Traditional wisdom advises the first time horse buyer to look for an older gelding; a horse who has been "around the block" a few times and has no shortage of experiences. That's generally good advice. The only problem is that the average novice is not equipped to evaluate a horse to determine good experience from problem "baggage," and they don't know what problem signs to look for, what questions to ask, or what different activities to ask a seller to demonstrate with the horse in question. Even though a horse may demonstrate good behavior when being shown by a seller, a first-time horse purchaser may find himself (or herself) incapable of reproducing the good behaviors after he/she gets the new horse home. A competent, confident, savvy horseman can make a questionable horse look good, where a less confident, or timid, novice horse handler will experience problems with the very same horse.
Age is not a cure-all for bad behavior, or ill temperament. In some cases, a mellow younger horse may be a better choice than an older horse with a more nervous nature. Or a horse with significant training and willing attitude, may be a better choice than an old "bomb proof" trail horse who simply goes whereever he desires regardless of the signals he's getting from his rider. Don't pass up looking at a horse just because it doesn't fit the "old gelding model." But do stay away from any horse described as "green broke." Green horses and green owners are a bad combination.
The best advice is to seek out expert help in choosing a first horse -- but ONLY if the person helping you with your choice does NOT RECEIVE A COMMISSION on the sale. That's the kind of conflict of interest that will make even an honest professional rationalize reasons for making a less than optimal choice for a client, especially in hard economic times. If you hire an expert, pay the person for his or her time and expertise independent of whether you purchase a horse or not, and never rely on the seller to serve as your expert! "Horse Traders" make their living by buying and selling horses, and serve an important role in the horse industry. They find buyers for a lot of serviceable horses, but they are NOT a good source for the novice first-time horse buyer. Nor are horse rescuers an appropriate resource for the first-time buyer. While it's true that there are many abused and/or neglected horses that need homes, the role of rescuer is best left to experienced, savvy horse handlers.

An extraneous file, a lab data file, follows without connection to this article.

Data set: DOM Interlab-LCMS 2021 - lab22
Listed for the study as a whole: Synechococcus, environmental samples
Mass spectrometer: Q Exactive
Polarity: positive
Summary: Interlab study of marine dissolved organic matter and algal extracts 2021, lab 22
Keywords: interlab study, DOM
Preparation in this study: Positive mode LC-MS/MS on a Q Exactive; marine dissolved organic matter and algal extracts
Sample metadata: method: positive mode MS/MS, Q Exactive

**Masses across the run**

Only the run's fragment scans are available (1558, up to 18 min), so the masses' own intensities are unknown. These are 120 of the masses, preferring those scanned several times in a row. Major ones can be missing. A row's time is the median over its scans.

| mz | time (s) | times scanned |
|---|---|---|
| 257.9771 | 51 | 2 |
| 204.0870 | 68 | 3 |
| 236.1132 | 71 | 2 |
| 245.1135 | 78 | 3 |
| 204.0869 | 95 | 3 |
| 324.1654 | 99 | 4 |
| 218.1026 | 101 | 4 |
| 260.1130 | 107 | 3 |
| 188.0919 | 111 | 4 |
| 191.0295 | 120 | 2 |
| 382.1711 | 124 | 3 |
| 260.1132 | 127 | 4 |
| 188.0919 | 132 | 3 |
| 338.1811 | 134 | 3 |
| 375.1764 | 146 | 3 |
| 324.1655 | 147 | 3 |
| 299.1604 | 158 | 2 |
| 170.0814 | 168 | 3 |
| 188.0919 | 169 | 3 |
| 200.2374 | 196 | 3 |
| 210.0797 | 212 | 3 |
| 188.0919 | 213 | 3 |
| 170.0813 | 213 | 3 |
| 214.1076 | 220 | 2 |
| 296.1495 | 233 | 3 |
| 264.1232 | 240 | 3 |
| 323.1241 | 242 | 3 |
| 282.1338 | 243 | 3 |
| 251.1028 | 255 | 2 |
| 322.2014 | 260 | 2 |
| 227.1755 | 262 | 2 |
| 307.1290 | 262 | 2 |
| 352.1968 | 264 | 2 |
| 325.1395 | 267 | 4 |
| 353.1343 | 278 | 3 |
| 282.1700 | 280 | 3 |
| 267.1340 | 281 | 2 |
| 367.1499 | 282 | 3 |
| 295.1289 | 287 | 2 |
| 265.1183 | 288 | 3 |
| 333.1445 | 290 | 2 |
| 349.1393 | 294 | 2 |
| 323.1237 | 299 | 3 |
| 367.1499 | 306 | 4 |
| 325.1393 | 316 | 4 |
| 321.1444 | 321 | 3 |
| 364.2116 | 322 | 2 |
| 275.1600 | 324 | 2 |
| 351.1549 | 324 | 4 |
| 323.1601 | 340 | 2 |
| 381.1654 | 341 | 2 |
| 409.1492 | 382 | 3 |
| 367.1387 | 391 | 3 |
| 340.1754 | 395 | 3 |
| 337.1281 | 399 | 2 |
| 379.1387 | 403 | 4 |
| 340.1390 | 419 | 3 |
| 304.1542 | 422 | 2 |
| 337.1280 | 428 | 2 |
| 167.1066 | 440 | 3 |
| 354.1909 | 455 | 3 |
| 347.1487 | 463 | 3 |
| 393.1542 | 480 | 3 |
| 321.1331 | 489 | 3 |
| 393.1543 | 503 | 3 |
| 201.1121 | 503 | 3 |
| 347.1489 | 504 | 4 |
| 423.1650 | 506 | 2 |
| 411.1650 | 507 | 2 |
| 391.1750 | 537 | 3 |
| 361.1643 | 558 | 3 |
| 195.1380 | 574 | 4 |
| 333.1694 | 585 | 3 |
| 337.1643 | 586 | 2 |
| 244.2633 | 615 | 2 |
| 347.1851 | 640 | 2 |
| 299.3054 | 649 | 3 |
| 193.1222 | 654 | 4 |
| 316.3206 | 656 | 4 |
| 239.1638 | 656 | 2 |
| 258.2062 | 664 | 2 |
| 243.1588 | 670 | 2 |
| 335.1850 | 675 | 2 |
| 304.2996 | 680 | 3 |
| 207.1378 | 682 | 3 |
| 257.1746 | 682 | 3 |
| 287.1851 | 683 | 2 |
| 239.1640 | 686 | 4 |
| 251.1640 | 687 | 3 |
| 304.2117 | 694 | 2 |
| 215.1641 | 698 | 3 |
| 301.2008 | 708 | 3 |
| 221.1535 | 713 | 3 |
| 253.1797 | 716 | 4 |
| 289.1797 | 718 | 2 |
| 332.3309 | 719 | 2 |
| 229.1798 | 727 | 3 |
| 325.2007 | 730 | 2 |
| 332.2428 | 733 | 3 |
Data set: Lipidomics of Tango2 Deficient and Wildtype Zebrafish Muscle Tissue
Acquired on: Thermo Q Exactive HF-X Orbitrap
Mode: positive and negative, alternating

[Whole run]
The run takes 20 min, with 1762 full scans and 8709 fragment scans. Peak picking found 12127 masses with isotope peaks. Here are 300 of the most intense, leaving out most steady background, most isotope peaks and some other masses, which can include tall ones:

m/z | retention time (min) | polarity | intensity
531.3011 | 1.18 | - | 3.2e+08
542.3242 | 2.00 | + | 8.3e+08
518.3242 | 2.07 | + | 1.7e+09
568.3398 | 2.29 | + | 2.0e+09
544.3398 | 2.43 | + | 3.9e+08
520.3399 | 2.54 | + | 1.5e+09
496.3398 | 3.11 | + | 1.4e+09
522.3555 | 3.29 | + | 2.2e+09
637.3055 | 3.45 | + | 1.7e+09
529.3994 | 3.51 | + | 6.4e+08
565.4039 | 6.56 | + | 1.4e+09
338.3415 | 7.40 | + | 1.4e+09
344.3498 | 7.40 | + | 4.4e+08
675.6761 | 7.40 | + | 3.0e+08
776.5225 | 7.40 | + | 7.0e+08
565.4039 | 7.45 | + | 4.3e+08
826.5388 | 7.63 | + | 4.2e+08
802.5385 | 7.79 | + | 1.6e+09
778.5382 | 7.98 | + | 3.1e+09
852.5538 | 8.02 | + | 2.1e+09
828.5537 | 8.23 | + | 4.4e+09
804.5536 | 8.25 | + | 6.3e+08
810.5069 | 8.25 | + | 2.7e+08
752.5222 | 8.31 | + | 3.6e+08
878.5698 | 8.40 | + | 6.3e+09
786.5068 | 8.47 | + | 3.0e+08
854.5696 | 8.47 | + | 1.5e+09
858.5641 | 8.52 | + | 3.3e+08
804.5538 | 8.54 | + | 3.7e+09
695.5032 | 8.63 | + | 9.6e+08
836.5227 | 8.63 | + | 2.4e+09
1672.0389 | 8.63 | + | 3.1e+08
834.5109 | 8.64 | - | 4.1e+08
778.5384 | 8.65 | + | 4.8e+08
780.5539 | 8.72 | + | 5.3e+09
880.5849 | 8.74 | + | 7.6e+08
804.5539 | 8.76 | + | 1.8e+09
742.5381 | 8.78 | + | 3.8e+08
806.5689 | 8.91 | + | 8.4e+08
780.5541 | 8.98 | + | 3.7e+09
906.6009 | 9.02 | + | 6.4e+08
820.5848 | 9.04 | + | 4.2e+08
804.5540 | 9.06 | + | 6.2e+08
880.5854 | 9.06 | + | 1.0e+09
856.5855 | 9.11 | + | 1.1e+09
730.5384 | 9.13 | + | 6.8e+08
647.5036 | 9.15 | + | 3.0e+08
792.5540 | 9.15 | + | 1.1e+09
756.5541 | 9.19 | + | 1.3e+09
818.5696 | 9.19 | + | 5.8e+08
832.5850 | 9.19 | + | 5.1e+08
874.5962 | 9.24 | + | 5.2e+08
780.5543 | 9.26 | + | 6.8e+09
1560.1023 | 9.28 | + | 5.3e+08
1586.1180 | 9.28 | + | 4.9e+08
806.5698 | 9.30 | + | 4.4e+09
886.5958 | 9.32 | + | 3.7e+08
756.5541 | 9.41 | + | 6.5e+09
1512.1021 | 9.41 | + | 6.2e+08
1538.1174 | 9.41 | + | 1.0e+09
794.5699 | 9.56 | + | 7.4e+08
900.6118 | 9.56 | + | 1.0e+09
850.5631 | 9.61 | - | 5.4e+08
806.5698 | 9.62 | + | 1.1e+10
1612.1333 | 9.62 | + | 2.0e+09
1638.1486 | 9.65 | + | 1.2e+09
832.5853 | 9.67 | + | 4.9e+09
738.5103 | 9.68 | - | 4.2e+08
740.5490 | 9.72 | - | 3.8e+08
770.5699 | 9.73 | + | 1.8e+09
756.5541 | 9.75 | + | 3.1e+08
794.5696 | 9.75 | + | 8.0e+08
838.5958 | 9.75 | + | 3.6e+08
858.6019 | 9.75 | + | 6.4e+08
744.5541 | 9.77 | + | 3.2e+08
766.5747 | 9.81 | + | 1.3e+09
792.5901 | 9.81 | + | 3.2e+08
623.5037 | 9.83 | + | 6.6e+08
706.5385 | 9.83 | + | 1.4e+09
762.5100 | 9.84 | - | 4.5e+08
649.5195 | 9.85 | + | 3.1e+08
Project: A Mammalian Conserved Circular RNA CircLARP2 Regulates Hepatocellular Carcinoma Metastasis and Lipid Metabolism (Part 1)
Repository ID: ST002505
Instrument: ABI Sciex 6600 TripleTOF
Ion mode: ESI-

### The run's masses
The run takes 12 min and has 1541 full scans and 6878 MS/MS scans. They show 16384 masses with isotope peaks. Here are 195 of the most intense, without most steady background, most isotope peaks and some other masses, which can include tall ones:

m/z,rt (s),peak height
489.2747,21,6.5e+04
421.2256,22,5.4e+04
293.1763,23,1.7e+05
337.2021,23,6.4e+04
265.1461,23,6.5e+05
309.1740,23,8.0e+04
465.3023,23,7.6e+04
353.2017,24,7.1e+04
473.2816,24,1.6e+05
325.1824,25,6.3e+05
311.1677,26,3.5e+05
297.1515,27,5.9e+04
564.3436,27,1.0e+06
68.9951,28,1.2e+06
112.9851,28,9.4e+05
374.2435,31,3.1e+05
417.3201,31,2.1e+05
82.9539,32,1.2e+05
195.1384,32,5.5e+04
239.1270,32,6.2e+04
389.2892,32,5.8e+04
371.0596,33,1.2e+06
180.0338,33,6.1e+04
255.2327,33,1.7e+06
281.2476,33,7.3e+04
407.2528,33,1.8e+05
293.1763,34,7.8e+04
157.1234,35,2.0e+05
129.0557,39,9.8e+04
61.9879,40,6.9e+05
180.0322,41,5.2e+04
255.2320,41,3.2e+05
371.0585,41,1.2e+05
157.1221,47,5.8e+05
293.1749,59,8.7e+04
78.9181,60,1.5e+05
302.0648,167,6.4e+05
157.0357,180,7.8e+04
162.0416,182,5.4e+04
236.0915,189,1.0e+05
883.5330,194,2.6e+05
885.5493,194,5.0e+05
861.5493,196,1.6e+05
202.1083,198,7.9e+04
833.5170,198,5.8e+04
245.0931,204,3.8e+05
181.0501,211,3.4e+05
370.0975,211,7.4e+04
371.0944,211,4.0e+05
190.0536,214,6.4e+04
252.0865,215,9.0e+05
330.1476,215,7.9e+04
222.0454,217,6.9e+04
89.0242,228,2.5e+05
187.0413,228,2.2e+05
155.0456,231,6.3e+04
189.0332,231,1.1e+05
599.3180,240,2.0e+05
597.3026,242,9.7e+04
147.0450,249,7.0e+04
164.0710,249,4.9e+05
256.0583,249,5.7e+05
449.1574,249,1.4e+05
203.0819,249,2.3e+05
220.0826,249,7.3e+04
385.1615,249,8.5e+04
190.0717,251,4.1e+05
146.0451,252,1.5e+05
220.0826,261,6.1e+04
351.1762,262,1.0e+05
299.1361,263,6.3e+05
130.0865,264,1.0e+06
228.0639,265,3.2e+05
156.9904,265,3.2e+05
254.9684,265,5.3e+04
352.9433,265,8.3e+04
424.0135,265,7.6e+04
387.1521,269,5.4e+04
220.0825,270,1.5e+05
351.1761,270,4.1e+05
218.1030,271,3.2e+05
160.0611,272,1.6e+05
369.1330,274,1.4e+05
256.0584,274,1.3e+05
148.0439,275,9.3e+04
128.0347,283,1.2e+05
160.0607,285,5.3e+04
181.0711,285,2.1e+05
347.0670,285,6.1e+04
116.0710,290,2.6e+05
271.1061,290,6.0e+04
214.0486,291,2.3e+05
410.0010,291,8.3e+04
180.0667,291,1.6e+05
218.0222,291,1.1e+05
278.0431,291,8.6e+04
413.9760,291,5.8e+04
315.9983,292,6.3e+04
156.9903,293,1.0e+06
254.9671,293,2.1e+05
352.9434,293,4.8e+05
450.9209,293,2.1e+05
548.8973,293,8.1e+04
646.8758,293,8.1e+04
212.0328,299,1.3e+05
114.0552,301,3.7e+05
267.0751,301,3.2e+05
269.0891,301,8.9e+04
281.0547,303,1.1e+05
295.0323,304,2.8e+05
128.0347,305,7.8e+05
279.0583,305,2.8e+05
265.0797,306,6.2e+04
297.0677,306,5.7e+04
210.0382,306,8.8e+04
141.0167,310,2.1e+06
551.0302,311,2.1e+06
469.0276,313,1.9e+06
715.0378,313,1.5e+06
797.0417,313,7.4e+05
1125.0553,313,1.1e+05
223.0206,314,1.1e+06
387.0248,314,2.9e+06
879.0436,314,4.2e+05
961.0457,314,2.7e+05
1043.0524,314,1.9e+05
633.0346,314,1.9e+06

You want your first experience as a horse owner to be a positive one. There are no guarantees, but you can certainly avoid some of the worst pitfalls by starting with 1) expert advice from a neutral party, 2) observed demonstrations of a horses's skill sets performed by the seller first, 3) practiced maneuvers of all the horses's skill sets to be peformed by you, the buyer, under the supervision of a more expert horse handler, and 4) depending on purchase price, having a general health and soundness exam performed by a veterinarian. This last service can run several hundred dollars, especially if you have x-rays done, so you would not bother with this if you were purchsing an inexpensive horse that would not be required to perform strenuous athletics.
Examples of skill sets to be demonstrated:
The final test, of course, is to confirm that the horse will behave this way for the buyer, as well as the seller. Although the list may seem fairly long, an experienced horseman will put the horse through all these paces fairly quickly. It's essential that the buyer is allowed to go through the same list of exercises, either directly after the seller, or at a second appointment. This will determine that the horse is a good match for the potential owner, whose skill and experience level may be very different from that of the seller.
If you are not capable of putting a horse through the riding exercises described in the list above, please delay purchasing a horse until you have time to take a sufficient number of riding lessons from a certified instructor to ensure you have the skills necessary to ride and control a trained horse at the walk, trot, and canter, in a circle pattern in each direction, on the correct lead at canter. Having these basic skills will help keep you safe during your search for your first horse.
Letitia Hise is a former riding instructor and currently works as a freelance graphics and marketing professional.